Identifying Cancer Clusters

Is the number of cancer diagnoses creeping up where you live? Is it just by chance? Or could an environmental toxin be lurking in the water, soil or air? Find out what you need to know about getting a cancer cluster investigated.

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One of the first questions people faced with a cancer diagnosis ask is, "What caused this?", especially when it strikes young children who don't typically get cancer. Sometimes you learn why; a DNA defect could foreshadow certain types of colon cancer for instance, or an unhealthy behavior such as smoking jacked up your risk. But it could also be something lurking in the environment, a carcinogen that has entered the water supply, soil or the air where we live, work, play or attend school.

Government agencies track the number and type of cancers that typically occur, so they have a pretty good idea of what to expect in a given group of people every year. So when the number of cancer diagnoses in a community creeps up inexplicably, a red flag goes up and a cancer cluster is suspected.

But before the government gets wind of this suspicion, it has to be reported. And that is usually the result of a hunch: A mother learns her son has a rare brain tumor and a few miles cross-town she hears there is another case; or coworkers at a plant are struck down with the same rare cancer.

While an up in cancer cases could be a random occurrence, it may also be caused by an outside source. Getting to that source takes a perceptive eye, coupled with the tenacity of a group of people, the expertise of medical professionals, and the willingness of government agencies to intervene and investigate it fully.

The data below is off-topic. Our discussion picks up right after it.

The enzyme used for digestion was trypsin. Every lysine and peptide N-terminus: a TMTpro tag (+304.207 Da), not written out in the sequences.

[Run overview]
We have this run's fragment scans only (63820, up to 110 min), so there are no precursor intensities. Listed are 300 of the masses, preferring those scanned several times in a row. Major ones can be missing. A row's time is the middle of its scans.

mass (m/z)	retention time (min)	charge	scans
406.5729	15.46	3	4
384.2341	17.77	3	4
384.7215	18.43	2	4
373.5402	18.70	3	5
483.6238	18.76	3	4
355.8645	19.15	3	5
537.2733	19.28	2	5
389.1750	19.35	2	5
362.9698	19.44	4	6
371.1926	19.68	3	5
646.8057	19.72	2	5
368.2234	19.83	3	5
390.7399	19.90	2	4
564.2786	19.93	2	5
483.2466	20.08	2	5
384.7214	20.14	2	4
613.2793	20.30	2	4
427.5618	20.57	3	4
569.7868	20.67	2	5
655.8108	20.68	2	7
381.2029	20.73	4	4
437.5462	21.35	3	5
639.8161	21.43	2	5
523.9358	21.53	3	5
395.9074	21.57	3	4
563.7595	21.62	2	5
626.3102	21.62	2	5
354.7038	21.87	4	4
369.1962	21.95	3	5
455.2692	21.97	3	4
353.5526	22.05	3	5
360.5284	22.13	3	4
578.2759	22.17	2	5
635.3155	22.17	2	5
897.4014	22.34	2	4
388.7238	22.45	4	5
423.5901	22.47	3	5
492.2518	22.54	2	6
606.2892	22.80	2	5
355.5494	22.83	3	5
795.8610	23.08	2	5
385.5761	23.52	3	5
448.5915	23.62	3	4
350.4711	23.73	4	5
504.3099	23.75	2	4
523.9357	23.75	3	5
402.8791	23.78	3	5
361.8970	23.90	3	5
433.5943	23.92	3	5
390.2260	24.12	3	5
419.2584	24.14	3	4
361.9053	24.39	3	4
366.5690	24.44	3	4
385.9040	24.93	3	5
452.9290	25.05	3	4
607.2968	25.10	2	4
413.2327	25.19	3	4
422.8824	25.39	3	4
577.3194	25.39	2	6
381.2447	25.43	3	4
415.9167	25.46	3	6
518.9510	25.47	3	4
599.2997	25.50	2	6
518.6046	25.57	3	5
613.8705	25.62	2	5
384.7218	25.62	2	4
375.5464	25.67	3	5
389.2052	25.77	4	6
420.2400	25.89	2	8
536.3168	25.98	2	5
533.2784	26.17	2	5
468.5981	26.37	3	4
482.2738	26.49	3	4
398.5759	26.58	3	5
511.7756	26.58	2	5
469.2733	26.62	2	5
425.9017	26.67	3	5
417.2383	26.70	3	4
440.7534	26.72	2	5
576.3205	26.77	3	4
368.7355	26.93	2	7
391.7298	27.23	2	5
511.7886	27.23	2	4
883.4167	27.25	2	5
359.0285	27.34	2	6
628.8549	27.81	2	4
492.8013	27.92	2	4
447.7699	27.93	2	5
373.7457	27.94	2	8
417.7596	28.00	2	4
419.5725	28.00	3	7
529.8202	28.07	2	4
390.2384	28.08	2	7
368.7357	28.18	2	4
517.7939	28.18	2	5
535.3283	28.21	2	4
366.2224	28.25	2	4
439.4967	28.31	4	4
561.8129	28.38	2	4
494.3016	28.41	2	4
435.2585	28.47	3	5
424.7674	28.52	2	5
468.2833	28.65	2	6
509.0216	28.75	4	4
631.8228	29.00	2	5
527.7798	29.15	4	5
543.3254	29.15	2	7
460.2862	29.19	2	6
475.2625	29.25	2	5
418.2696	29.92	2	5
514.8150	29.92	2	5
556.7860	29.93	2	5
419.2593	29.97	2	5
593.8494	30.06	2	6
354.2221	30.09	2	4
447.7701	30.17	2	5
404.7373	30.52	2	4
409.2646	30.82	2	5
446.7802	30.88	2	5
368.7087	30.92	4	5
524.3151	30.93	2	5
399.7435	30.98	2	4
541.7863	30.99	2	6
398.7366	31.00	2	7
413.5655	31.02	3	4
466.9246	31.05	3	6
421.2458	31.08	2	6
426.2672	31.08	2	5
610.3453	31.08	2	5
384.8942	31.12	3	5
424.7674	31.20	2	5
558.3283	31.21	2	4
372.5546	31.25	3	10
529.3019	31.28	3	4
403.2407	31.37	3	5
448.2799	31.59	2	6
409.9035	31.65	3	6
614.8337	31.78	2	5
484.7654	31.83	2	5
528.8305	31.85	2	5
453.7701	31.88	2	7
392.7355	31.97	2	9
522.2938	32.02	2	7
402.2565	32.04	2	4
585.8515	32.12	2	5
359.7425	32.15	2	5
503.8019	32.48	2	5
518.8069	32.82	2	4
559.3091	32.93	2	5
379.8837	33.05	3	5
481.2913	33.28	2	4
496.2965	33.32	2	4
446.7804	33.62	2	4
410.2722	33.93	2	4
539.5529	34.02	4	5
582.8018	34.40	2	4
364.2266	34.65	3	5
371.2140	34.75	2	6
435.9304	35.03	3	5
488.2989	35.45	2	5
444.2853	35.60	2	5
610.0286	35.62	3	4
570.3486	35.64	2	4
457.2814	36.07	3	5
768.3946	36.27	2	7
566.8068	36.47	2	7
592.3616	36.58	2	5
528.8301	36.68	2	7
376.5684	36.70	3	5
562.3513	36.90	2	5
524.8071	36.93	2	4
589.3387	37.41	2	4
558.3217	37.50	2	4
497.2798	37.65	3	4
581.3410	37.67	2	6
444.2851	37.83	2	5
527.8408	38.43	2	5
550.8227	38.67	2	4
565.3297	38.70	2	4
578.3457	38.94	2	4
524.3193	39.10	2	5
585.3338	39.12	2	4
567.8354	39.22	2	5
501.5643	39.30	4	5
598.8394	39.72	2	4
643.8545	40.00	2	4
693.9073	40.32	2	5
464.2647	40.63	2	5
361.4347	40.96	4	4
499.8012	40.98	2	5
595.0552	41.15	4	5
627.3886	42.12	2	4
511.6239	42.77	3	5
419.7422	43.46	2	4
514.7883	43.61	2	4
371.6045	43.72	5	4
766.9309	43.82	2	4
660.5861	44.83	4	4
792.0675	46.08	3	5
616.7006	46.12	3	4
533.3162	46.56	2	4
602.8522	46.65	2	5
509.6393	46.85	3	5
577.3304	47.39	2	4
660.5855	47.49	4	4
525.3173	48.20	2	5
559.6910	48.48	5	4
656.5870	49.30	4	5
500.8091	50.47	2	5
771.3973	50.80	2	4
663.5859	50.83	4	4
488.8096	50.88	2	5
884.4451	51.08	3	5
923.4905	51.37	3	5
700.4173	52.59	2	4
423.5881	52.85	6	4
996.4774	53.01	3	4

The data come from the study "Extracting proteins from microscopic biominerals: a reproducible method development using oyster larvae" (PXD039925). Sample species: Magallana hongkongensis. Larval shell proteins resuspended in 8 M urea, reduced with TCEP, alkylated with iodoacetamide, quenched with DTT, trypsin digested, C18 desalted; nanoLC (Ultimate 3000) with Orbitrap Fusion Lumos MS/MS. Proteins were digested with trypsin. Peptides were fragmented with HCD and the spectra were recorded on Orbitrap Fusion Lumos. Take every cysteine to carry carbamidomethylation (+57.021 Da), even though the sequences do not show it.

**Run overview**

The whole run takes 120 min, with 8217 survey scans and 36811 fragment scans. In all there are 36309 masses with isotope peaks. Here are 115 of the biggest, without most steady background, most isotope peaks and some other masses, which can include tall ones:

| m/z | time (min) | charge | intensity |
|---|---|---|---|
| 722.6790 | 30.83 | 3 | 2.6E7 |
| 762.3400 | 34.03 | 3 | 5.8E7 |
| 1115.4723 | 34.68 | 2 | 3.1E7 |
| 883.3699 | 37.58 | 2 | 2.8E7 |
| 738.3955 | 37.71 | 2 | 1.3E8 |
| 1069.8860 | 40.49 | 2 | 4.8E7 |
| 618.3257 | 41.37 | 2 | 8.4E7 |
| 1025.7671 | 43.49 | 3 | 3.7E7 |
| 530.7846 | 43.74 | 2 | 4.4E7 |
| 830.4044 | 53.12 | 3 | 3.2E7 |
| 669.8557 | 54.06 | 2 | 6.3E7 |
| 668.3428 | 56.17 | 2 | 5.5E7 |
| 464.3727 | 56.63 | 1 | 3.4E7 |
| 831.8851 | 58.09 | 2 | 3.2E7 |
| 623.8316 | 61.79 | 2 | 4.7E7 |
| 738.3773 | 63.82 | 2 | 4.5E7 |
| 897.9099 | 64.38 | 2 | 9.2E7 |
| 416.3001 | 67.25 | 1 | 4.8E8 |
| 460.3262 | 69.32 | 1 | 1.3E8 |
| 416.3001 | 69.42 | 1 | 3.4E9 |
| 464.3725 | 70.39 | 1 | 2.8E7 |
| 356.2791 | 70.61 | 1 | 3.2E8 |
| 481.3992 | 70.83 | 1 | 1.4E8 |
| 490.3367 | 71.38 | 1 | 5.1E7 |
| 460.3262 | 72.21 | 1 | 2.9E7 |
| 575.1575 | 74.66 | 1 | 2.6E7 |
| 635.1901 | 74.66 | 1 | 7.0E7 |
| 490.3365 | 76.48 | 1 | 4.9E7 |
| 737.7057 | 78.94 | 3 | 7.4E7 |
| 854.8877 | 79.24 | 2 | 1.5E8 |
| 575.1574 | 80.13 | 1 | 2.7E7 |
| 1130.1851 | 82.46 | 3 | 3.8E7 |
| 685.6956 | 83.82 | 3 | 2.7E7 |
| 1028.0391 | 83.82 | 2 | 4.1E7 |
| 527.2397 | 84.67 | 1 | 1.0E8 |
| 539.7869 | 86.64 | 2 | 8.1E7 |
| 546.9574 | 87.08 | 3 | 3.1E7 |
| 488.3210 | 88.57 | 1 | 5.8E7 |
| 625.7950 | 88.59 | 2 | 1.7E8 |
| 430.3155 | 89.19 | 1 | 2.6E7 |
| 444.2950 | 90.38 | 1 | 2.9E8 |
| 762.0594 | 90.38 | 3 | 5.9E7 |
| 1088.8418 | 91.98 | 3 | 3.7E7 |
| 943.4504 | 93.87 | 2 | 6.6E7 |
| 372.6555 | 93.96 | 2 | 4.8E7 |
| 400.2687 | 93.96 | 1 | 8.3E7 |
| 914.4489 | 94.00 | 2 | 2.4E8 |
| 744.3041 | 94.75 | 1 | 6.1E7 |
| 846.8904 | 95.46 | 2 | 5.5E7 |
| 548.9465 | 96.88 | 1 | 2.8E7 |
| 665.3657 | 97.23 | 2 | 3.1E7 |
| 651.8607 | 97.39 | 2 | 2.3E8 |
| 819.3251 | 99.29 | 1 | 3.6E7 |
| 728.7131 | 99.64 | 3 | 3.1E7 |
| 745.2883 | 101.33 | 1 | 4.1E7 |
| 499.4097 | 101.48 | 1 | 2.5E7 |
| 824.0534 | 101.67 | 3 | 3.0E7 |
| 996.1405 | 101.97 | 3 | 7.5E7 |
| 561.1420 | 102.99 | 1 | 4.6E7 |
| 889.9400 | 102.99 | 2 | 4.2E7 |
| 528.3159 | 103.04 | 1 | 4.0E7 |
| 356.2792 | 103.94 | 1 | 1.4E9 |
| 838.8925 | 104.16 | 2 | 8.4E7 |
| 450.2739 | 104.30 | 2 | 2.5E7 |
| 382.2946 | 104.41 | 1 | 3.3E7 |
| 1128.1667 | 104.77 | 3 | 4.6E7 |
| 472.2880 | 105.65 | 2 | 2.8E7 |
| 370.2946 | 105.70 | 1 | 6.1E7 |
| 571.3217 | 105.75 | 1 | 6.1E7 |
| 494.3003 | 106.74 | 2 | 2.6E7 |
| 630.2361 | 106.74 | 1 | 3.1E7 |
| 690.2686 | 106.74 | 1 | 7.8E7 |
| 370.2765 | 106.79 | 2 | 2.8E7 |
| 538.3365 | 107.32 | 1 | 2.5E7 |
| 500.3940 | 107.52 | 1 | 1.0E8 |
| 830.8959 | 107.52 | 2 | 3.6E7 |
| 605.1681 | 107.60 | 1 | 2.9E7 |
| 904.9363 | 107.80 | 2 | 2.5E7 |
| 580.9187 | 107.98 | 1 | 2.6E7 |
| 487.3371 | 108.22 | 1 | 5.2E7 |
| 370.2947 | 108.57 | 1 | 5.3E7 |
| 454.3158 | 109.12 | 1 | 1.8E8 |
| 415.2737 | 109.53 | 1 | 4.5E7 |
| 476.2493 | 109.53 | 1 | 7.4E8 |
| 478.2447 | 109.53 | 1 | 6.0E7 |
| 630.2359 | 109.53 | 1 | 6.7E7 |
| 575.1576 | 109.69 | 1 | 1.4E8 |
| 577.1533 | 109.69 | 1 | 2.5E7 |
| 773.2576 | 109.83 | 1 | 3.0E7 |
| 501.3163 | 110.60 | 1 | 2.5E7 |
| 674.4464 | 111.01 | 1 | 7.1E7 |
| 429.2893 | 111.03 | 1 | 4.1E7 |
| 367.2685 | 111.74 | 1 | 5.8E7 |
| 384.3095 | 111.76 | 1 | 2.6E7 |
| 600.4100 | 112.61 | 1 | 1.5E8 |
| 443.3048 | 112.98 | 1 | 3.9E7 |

Famous Cancer Clusters

One notable cancer cluster was discovered in the early 1900s when a group of watch-dial workers began to mysteriously die from cancer. The workers, who would lick the tips of their brushes so that they could more easily apply the radium paint that illuminated the watch hands, were unknowingly exposing themselves to radioactive material. The radium poisoning eventually caused a host of complications including, cancer of the jawbone.

Another well-known cancer cluster was discovered in Woburn, MA when a clergyman noticed that over a 15-year period an unusual amount of kids in his town were getting childhood leukemia. The investigation and court cases became a bestselling book and movie, A Civil Action .

And most of us know about the cancer cluster breakthrough that came from the suspicions of Erin Brockovich, the feisty Californian whose unrelenting investigation lead to the source of chromium poisoning her town's drinking water.

These, and other noteworthy investigations, have saved the lives of future generations. The source was identified, the contributors were made accountable, and the toxins were removed from the environment.

Sadly though, 75% of investigations come up empty-handed or are dismissed. Still, finding the source of a cancer cluster is important because it can not only save lives but also add to a growing list of environmental toxins that humans should avoid.